Photo of Mark Peters by @markheybo via Flickr
From 1981 to 1987, Welsh alt-rock band The Alarm was the opening band at 33 U2 concerts. Only four other acts have opened more times for U2.
So Mike Peters, The Alarm’s lead singer, spent a LOT of time with U2, not only on stage during concerts, but also in the off hours. He has stories galore to tell about U2, and not a single one has even a tinge of tawdry rock ’n’ roll backstage wildness.
Instead, Peters said, U2 were constantly focused on becoming better musicians and creating the best experience for their fans. That’s not to say they didn’t goof off. But behind-the-scenes jam sessions with The Alarm and other musicians gave U2 a chance to hone their musical skills, Peters said. The Alarm learned from U2 as well — not just about music, but how to treat fans and colleagues, and work together as a group.
That might sound more like a cozy camp gathering or campy work retreat than a gathering of rock stars, but Peters is grateful for the deep musical and philosophical camaraderie The Alarm developed with U2.
Although The Alarm split in 1991, the band has since come back together with different members, releasing new music and touring.
Since the 1990s, Peters has fought cancer. After recovering from lymph cancer in 1996, he was diagnosed with a rare form of leukemia in 2005 and had a relapse in 2015, around the same time his wife Jules, The Alarm’s keyboard player, found out she had breast cancer. (Peters co-founded a charity, the Love Hope Strength Foundation to support people with the disease.)
Now, thanks to modern cancer drugs that have given Peters new energy and don’t require him to stay close to a hospital for treatment, he’s able to venture out more to perform. This year The Alarm released a reissue of their 1985 album Strength, and will drop a new album, Sigma, on June 28. The albums coincide with a 2019 summer North American tour The Alarm will take with Modern English and Jay Aston’s Gene Loves Jezebel, called the Sigma LXXXV Tour, starting in July.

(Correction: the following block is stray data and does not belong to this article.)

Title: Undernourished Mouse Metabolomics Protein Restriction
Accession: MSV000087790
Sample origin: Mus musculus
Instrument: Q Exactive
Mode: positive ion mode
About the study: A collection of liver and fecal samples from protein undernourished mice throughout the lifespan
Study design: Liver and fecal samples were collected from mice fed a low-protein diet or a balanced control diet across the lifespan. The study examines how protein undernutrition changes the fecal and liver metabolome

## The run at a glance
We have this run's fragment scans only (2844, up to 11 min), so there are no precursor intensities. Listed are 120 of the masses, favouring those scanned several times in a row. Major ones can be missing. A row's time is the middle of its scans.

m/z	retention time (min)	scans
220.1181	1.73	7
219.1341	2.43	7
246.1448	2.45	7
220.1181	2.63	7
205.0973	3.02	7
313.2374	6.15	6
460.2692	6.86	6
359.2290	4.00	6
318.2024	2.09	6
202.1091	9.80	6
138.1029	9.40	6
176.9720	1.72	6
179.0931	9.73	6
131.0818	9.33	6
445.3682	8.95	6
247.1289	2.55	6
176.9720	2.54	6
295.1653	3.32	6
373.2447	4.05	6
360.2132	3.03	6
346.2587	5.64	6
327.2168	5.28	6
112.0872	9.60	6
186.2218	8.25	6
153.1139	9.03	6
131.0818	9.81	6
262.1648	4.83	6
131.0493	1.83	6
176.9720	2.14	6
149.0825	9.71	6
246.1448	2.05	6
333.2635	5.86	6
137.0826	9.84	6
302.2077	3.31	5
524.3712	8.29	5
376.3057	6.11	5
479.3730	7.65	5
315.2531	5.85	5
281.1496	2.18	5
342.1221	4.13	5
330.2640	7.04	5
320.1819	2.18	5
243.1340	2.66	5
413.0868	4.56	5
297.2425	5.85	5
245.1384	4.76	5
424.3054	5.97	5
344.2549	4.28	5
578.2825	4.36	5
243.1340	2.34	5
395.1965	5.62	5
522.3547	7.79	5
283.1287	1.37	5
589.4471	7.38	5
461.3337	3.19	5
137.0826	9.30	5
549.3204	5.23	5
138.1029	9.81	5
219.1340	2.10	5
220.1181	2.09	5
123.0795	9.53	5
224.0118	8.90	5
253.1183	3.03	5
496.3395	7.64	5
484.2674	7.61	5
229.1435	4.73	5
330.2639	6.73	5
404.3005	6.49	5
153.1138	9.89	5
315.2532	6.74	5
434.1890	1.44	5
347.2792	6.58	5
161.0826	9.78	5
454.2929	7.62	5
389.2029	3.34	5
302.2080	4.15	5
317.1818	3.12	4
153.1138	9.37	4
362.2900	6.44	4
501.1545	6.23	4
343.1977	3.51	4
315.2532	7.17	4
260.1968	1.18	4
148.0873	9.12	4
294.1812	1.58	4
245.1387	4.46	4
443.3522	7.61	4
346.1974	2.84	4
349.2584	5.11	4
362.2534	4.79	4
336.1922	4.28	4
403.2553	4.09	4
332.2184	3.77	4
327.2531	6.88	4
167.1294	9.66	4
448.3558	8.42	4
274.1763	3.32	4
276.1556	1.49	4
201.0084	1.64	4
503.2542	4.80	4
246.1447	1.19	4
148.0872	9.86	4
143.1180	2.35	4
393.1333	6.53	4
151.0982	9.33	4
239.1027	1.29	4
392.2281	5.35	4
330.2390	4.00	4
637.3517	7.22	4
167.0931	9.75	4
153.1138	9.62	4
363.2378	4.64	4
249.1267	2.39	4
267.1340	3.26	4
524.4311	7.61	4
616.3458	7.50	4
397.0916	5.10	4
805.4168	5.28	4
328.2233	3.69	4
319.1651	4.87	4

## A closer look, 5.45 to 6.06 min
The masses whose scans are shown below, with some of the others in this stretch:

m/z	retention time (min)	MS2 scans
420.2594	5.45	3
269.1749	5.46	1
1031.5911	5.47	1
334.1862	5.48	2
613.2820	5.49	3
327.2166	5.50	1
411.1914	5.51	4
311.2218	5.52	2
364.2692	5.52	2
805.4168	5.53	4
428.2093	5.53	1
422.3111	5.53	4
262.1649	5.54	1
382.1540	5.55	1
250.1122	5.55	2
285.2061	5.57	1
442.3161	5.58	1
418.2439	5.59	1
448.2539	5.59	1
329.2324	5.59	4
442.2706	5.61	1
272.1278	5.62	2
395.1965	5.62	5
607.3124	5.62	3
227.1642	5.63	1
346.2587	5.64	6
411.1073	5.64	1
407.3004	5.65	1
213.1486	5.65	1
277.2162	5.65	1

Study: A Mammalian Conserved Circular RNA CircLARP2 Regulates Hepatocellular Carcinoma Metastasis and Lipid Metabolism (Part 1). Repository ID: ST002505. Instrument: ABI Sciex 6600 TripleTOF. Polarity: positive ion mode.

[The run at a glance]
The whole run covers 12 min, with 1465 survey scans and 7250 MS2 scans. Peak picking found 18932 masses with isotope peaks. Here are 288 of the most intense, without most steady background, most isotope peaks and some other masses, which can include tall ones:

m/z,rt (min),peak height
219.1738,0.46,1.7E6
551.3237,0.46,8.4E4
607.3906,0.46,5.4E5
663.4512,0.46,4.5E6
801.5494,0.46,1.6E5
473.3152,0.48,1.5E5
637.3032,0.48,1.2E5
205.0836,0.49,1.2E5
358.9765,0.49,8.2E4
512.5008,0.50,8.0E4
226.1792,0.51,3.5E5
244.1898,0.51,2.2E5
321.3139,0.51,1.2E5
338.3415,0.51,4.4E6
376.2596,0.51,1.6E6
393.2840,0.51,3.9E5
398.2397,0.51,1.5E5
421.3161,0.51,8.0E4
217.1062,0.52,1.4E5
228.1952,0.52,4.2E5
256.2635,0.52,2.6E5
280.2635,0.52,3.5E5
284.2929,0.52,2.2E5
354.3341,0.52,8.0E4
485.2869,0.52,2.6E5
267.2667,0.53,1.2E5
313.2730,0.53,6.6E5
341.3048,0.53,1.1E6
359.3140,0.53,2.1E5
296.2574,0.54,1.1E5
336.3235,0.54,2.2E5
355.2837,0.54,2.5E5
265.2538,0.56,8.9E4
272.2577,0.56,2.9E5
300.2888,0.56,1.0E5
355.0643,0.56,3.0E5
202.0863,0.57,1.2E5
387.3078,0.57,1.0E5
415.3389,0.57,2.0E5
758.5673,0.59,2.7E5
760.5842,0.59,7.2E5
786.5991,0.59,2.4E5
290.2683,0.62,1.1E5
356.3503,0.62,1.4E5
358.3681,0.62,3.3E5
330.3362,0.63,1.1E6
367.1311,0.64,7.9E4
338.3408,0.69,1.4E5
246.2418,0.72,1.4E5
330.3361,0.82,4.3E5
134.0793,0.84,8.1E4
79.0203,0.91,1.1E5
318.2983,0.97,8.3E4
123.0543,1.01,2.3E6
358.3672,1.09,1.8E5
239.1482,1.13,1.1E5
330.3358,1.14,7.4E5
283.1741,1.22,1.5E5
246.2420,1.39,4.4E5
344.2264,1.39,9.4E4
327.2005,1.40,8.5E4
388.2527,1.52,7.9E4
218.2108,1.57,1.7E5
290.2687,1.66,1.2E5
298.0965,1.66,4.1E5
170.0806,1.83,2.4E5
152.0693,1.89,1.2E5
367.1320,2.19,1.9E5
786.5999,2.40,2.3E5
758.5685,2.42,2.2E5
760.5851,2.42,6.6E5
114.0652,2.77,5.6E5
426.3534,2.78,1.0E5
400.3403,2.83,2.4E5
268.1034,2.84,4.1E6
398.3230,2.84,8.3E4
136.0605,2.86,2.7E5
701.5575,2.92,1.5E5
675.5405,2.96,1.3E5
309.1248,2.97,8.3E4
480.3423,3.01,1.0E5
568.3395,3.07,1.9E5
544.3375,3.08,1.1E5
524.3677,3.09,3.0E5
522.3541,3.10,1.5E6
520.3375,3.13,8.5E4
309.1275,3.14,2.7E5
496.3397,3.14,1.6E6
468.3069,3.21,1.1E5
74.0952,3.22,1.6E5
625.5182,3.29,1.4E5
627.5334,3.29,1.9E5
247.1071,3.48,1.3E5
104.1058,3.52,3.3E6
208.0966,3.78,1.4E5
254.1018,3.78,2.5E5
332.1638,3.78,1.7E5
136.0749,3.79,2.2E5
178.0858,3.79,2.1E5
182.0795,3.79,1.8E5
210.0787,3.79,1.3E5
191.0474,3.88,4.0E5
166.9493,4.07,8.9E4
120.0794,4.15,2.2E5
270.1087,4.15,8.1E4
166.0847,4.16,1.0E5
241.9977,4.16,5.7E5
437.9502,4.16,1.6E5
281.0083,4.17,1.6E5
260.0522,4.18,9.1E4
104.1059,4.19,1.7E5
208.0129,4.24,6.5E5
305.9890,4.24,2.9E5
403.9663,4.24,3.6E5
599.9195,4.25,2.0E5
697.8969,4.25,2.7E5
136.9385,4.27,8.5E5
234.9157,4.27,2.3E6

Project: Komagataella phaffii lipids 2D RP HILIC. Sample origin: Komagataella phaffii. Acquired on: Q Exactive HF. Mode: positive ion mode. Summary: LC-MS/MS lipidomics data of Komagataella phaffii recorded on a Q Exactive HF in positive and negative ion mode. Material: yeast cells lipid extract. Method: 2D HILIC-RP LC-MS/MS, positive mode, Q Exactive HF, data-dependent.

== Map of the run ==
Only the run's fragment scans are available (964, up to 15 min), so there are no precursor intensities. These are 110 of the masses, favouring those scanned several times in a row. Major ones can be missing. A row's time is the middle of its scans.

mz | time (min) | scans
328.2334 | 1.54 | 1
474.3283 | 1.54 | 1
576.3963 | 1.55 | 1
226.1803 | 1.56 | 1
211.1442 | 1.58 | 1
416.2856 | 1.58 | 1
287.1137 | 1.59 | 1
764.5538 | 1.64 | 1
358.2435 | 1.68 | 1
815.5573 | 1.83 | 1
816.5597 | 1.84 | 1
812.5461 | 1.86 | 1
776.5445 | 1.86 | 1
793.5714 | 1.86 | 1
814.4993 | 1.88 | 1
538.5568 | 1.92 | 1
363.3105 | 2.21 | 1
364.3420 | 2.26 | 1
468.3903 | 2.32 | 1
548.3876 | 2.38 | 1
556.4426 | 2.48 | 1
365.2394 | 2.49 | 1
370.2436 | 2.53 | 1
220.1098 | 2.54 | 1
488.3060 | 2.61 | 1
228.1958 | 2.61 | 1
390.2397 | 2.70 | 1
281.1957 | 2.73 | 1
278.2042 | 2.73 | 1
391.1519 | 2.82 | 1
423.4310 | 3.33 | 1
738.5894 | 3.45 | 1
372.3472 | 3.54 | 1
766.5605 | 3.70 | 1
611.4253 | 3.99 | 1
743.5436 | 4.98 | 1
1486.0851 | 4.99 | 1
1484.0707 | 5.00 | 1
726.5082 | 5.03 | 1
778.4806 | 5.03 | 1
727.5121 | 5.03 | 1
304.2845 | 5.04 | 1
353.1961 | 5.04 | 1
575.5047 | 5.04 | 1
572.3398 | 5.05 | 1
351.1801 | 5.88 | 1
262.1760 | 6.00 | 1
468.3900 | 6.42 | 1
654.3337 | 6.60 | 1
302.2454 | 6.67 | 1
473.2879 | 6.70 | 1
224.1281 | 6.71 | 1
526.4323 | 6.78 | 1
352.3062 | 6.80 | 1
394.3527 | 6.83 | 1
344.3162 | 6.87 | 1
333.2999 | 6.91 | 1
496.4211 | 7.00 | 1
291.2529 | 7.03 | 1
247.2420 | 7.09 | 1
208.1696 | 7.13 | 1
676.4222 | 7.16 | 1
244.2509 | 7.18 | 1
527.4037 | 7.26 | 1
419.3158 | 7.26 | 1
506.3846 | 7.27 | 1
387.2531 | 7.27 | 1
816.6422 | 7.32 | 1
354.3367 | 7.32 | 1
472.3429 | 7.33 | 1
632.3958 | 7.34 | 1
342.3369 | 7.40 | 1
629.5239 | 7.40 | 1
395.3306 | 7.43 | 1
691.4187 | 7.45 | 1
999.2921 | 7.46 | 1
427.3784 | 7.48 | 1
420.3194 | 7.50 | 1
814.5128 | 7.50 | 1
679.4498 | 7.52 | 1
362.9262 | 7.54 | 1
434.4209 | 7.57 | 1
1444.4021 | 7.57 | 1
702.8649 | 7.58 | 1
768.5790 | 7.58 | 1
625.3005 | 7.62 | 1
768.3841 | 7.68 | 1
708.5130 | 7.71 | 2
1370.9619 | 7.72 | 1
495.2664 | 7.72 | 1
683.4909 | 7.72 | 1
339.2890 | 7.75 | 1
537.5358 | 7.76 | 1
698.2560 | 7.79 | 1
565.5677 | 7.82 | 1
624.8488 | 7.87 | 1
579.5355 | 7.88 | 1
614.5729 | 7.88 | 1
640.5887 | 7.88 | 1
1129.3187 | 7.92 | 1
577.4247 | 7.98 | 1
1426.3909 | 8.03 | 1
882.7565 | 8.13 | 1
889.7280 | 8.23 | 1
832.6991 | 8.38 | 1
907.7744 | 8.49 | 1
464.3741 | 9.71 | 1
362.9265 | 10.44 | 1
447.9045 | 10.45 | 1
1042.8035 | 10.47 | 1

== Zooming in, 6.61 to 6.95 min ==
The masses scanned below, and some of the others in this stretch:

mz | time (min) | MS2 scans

The Alarm will also play solos set and festivals in Norway, New York City and the UK from April through July.
Peters spoke with ATU2 at length on the phone from his home in Wales about The Alarm’s time with U2, a friendship that didn’t end when their 1980s touring partnership stopped.
The First Times
The first time he heard U2, Peters said, was at London’s Marquee Club in September 1980, when he was in a band called Seventeen with future members of The Alarm.
“I wasn’t prepared for what U2 gave from the stage,” Peters said. “I was just transfixed. It was a revelation seeing a band like that; they were so different from everyone else. They had this really high positive energy … and made you feel special as soon as they walked on stage.”
The first time The Alarm opened for U2 was at the Lyceum Ballroom on London in December 1981 on the October tour. Peters said they were invited to play through their manager Ian Wilson, who had worked with U2.
He and Bono got along immediately. “During sound check, Bono walked on stage and tapped me on the shoulder,” Peters said. “I was playing acoustic guitar, and he asked me about it. We struck up a rapport right there. I realized at the time Bono couldn’t play guitar, and I helped him with some chords. None of them could really play outside of U2, even The Edge. He could only play what he knew himself; he didn’t know the basic stuff you pick up from guitar teachers. He picked up the instrument and found some things to play and it sounded great. That was the basis of his playing, and why he’s such an original player.’
The War Tour: The Alarm Discovers America, and Vice Versa
U2 then left the UK for the North American leg of the War tour. Peters said they invited The Alarm to join them after the tour was extended.
It was The Alarm’s first time in America. Their first gig with U2 took place at the San Francisco Civic Auditorium on June 1, 1983. And The Alarm were late. They had arrived by plane in Los Angeles that day and thought they had hours to drive up to San Francisco, but the truck they rented was restricted to going around 55 miles per hour, so they barely arrived before show time.
“Bono and Edge were waiting at stage door and helped us carry our equipment onto the stage,” Peters said. “They were so kind to us on that tour.”
Bono and Edge were also extremely generous at radio station appearances, he said, asking DJs not to play a U2 single, but instead to spin The Alarm’s “The Stand.”